Archaeological Investigations at the Ikirahak Site Raise Questions Concerning Taltheilei Land Use in Southern Nunavut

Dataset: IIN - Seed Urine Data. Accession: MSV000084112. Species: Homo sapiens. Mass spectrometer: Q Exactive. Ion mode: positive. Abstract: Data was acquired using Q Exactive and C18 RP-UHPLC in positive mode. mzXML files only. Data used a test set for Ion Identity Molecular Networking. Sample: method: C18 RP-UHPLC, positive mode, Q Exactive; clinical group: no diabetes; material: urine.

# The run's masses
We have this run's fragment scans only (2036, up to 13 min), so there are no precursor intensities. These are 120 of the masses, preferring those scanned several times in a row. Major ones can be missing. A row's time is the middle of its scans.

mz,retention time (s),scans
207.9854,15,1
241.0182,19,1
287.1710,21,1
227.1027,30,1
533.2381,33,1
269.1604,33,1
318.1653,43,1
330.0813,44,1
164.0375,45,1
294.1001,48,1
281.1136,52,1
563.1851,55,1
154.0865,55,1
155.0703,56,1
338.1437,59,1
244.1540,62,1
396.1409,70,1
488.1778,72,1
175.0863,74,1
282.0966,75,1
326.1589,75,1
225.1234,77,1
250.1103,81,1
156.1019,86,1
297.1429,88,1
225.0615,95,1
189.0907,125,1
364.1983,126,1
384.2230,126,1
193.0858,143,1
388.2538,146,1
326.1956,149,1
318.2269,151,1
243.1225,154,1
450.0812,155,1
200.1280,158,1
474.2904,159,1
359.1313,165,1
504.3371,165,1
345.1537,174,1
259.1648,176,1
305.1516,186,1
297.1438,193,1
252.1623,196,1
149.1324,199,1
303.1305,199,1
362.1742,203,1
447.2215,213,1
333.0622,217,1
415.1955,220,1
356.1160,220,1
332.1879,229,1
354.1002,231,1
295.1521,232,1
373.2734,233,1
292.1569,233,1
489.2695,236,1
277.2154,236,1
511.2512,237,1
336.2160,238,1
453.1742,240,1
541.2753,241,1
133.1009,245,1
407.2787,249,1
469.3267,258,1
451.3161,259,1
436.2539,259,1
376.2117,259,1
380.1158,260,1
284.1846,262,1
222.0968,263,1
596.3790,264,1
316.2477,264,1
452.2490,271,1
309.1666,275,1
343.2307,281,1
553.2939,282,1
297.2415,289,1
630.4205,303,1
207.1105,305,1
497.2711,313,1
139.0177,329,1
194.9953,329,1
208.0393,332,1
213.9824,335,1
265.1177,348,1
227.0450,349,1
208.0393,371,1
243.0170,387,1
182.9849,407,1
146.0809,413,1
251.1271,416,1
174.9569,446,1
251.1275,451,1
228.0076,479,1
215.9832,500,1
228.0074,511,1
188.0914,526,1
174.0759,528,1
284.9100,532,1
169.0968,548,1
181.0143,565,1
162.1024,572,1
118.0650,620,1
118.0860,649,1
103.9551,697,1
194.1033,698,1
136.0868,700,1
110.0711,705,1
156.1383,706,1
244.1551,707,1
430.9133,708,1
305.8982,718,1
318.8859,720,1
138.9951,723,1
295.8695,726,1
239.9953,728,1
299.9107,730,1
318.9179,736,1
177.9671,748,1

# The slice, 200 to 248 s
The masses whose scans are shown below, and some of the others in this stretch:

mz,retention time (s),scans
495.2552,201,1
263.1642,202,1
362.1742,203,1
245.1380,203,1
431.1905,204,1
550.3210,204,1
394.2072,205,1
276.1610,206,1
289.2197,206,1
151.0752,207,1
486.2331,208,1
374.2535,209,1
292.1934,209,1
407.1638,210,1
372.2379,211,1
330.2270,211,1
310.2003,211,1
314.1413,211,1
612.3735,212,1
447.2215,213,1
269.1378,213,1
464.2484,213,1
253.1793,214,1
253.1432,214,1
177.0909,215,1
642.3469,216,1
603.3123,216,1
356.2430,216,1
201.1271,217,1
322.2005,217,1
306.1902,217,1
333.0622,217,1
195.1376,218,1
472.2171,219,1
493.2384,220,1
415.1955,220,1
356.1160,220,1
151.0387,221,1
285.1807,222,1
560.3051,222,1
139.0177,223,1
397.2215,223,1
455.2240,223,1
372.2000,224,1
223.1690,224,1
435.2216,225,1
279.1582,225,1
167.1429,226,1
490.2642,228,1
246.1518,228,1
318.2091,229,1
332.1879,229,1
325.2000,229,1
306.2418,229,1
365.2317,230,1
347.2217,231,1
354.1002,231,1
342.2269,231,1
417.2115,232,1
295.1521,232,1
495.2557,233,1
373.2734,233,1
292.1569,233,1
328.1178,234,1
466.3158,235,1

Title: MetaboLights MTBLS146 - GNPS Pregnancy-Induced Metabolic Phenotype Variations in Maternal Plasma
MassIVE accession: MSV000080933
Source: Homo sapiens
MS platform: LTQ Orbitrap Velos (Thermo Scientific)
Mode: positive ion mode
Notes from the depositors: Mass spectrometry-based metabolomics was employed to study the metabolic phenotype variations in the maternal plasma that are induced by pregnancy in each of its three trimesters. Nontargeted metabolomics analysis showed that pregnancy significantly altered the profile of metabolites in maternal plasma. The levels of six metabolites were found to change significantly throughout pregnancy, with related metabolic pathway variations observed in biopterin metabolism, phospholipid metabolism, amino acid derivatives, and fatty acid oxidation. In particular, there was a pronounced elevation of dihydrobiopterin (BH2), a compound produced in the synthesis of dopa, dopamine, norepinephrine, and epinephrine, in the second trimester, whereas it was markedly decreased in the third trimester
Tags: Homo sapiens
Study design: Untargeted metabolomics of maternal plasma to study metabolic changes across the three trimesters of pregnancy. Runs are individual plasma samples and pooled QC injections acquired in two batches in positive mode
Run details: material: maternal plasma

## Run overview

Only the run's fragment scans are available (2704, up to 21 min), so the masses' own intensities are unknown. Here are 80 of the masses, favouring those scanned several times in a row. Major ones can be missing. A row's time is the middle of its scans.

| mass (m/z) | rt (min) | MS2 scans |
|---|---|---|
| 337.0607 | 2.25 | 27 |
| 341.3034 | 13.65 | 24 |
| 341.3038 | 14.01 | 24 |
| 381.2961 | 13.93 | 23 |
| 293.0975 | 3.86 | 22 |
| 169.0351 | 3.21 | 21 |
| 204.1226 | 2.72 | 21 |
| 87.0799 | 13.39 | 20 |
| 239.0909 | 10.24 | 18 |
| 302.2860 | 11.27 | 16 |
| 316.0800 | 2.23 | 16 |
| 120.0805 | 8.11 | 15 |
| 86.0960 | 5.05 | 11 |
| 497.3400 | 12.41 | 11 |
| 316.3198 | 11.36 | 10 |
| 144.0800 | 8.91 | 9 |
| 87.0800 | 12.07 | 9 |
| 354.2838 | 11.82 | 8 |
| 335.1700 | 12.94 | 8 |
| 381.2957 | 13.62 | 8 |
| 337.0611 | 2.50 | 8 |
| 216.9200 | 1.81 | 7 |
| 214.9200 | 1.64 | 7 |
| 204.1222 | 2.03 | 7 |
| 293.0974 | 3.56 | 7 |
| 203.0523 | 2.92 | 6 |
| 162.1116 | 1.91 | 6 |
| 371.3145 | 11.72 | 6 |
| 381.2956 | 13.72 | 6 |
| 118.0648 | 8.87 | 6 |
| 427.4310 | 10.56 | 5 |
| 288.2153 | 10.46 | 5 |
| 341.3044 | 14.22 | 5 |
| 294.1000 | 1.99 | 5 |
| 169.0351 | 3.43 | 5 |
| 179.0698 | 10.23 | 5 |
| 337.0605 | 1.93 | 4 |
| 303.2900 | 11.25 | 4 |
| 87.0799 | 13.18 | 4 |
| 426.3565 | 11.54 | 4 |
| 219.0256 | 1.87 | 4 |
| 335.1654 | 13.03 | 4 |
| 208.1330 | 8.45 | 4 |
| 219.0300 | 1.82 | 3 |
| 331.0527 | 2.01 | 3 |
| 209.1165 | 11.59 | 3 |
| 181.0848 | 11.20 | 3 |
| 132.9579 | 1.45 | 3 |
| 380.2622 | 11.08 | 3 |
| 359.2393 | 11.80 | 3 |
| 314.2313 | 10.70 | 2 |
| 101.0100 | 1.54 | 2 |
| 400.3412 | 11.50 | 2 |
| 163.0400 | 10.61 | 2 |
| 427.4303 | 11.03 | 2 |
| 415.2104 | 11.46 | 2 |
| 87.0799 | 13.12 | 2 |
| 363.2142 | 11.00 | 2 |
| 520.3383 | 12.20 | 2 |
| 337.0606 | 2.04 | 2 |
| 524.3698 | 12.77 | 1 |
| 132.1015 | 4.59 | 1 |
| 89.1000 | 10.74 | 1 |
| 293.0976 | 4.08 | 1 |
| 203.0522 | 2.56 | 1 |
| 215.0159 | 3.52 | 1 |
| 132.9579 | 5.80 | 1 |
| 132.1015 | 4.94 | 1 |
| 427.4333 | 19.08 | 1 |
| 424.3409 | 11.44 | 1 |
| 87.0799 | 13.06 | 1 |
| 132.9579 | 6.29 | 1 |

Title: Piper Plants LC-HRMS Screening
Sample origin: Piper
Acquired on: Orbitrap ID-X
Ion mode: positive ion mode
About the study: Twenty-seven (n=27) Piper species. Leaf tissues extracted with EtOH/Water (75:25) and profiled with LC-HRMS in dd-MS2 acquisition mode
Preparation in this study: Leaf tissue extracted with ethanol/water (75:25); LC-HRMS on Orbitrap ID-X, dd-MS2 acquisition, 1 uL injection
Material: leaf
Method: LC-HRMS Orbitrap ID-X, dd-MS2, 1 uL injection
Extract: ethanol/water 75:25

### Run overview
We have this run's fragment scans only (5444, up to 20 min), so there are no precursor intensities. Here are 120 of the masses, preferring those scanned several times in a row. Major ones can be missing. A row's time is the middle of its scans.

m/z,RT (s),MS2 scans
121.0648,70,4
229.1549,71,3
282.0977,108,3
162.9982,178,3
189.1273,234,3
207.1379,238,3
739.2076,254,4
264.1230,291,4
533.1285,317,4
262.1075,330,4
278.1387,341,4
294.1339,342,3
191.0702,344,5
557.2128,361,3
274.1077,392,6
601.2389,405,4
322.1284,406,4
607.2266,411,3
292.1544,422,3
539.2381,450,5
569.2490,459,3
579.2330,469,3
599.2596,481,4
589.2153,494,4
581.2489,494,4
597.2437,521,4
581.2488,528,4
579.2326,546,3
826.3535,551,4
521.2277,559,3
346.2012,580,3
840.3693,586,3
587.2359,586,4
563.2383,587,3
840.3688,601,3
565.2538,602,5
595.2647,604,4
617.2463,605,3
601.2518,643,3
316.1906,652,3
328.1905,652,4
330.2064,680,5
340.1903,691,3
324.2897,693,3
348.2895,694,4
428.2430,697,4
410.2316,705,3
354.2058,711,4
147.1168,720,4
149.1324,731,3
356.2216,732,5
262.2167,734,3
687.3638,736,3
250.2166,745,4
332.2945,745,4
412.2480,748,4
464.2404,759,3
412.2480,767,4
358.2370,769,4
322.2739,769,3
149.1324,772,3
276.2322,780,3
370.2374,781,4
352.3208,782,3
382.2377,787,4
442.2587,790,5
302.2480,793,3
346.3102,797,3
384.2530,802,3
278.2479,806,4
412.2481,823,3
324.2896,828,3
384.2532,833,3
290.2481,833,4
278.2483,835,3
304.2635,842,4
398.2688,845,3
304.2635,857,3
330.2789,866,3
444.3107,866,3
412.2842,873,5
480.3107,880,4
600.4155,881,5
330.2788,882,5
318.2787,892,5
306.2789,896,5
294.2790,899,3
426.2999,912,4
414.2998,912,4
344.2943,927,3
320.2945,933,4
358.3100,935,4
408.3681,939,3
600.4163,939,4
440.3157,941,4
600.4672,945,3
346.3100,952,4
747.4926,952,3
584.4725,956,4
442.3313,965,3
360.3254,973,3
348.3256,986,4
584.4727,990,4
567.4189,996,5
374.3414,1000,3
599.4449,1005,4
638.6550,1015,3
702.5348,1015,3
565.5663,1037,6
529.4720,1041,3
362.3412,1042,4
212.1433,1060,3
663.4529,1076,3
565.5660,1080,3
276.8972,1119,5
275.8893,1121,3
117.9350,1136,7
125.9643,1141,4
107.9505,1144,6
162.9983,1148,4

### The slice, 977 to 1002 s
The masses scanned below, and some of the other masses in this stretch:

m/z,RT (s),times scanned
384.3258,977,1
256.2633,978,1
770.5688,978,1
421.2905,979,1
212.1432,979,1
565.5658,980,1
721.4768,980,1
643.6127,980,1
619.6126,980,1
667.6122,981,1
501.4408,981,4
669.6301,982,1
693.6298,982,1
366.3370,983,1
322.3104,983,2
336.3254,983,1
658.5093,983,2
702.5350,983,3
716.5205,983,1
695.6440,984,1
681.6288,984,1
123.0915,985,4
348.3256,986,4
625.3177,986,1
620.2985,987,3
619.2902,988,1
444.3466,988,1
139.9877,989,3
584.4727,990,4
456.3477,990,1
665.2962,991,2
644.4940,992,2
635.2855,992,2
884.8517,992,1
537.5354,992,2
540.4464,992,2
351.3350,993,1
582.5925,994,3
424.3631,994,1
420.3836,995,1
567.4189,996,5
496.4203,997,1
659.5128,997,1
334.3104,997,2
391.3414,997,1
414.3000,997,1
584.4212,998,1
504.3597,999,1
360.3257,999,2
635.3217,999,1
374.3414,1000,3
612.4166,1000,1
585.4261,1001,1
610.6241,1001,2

We report a new Taltheilei site-type found off the west coast of Hudson Bay in southern Nunavut. The Taltheilei is an archaeological culture that existed in the Barrenlands of the central Canadian Subarctic between 2600 and 300 years ago. Their land use strategies were tethered to the seasonal migrations of the Beverly and Qamanirjuaq caribou herds throughout tundra and forest landscapes. Tundra-based sites are typically interpreted as short-lived summer camps, but our discovery of three unique pit-house sites on the shores of Maguse Lake raises new questions concerning diversity in Taltheilei tundra land use. Architectural, faunal, lithic, and geoarchaeological data recovered from the Ikirahak site (JjKs-7) support the hypothesis that Taltheilei groups were extending their tundra stays into the fall. We report the evidence from four excavated pit-house features. Terraced platforms along the internal perimeters of these houses suggest they were designed for cold season use. The faunal assemblage is dominated by caribou remains. Higher relative frequencies of appendicular elements suggest a focus on secondary butchering. A large fraction of the faunal assemblage is highly fragmented and calcined, which is consistent with heavy processing and the use of bone as an alternative fuel source. Higher frequencies of lithic debris around dwelling floor perimeters are suggestive of maintenance activities. Multi-element concentrations in dwelling and site-wide sediments also show that hearth refuse was dumped outside. These findings seem to reflect longer tundra occupations during fall, a land use strategy that was likely guided by Qamanirjuaq herd behaviour specific to the Maguse Lake area, fall hunting and processing goals, and ecologically couched mobility logistics. As just four pit-houses from one Taltheilei camp have been investigated to date, our understanding of these places within Taltheilei worlds and northern socio-ecologies is currently limited. Further research at Ikirahak, the other Maguse Lake pit-house sites, and at other caribou water crossings on the tundra of the Qamanirjuaq caribou range is needed to support or refute our hypotheses.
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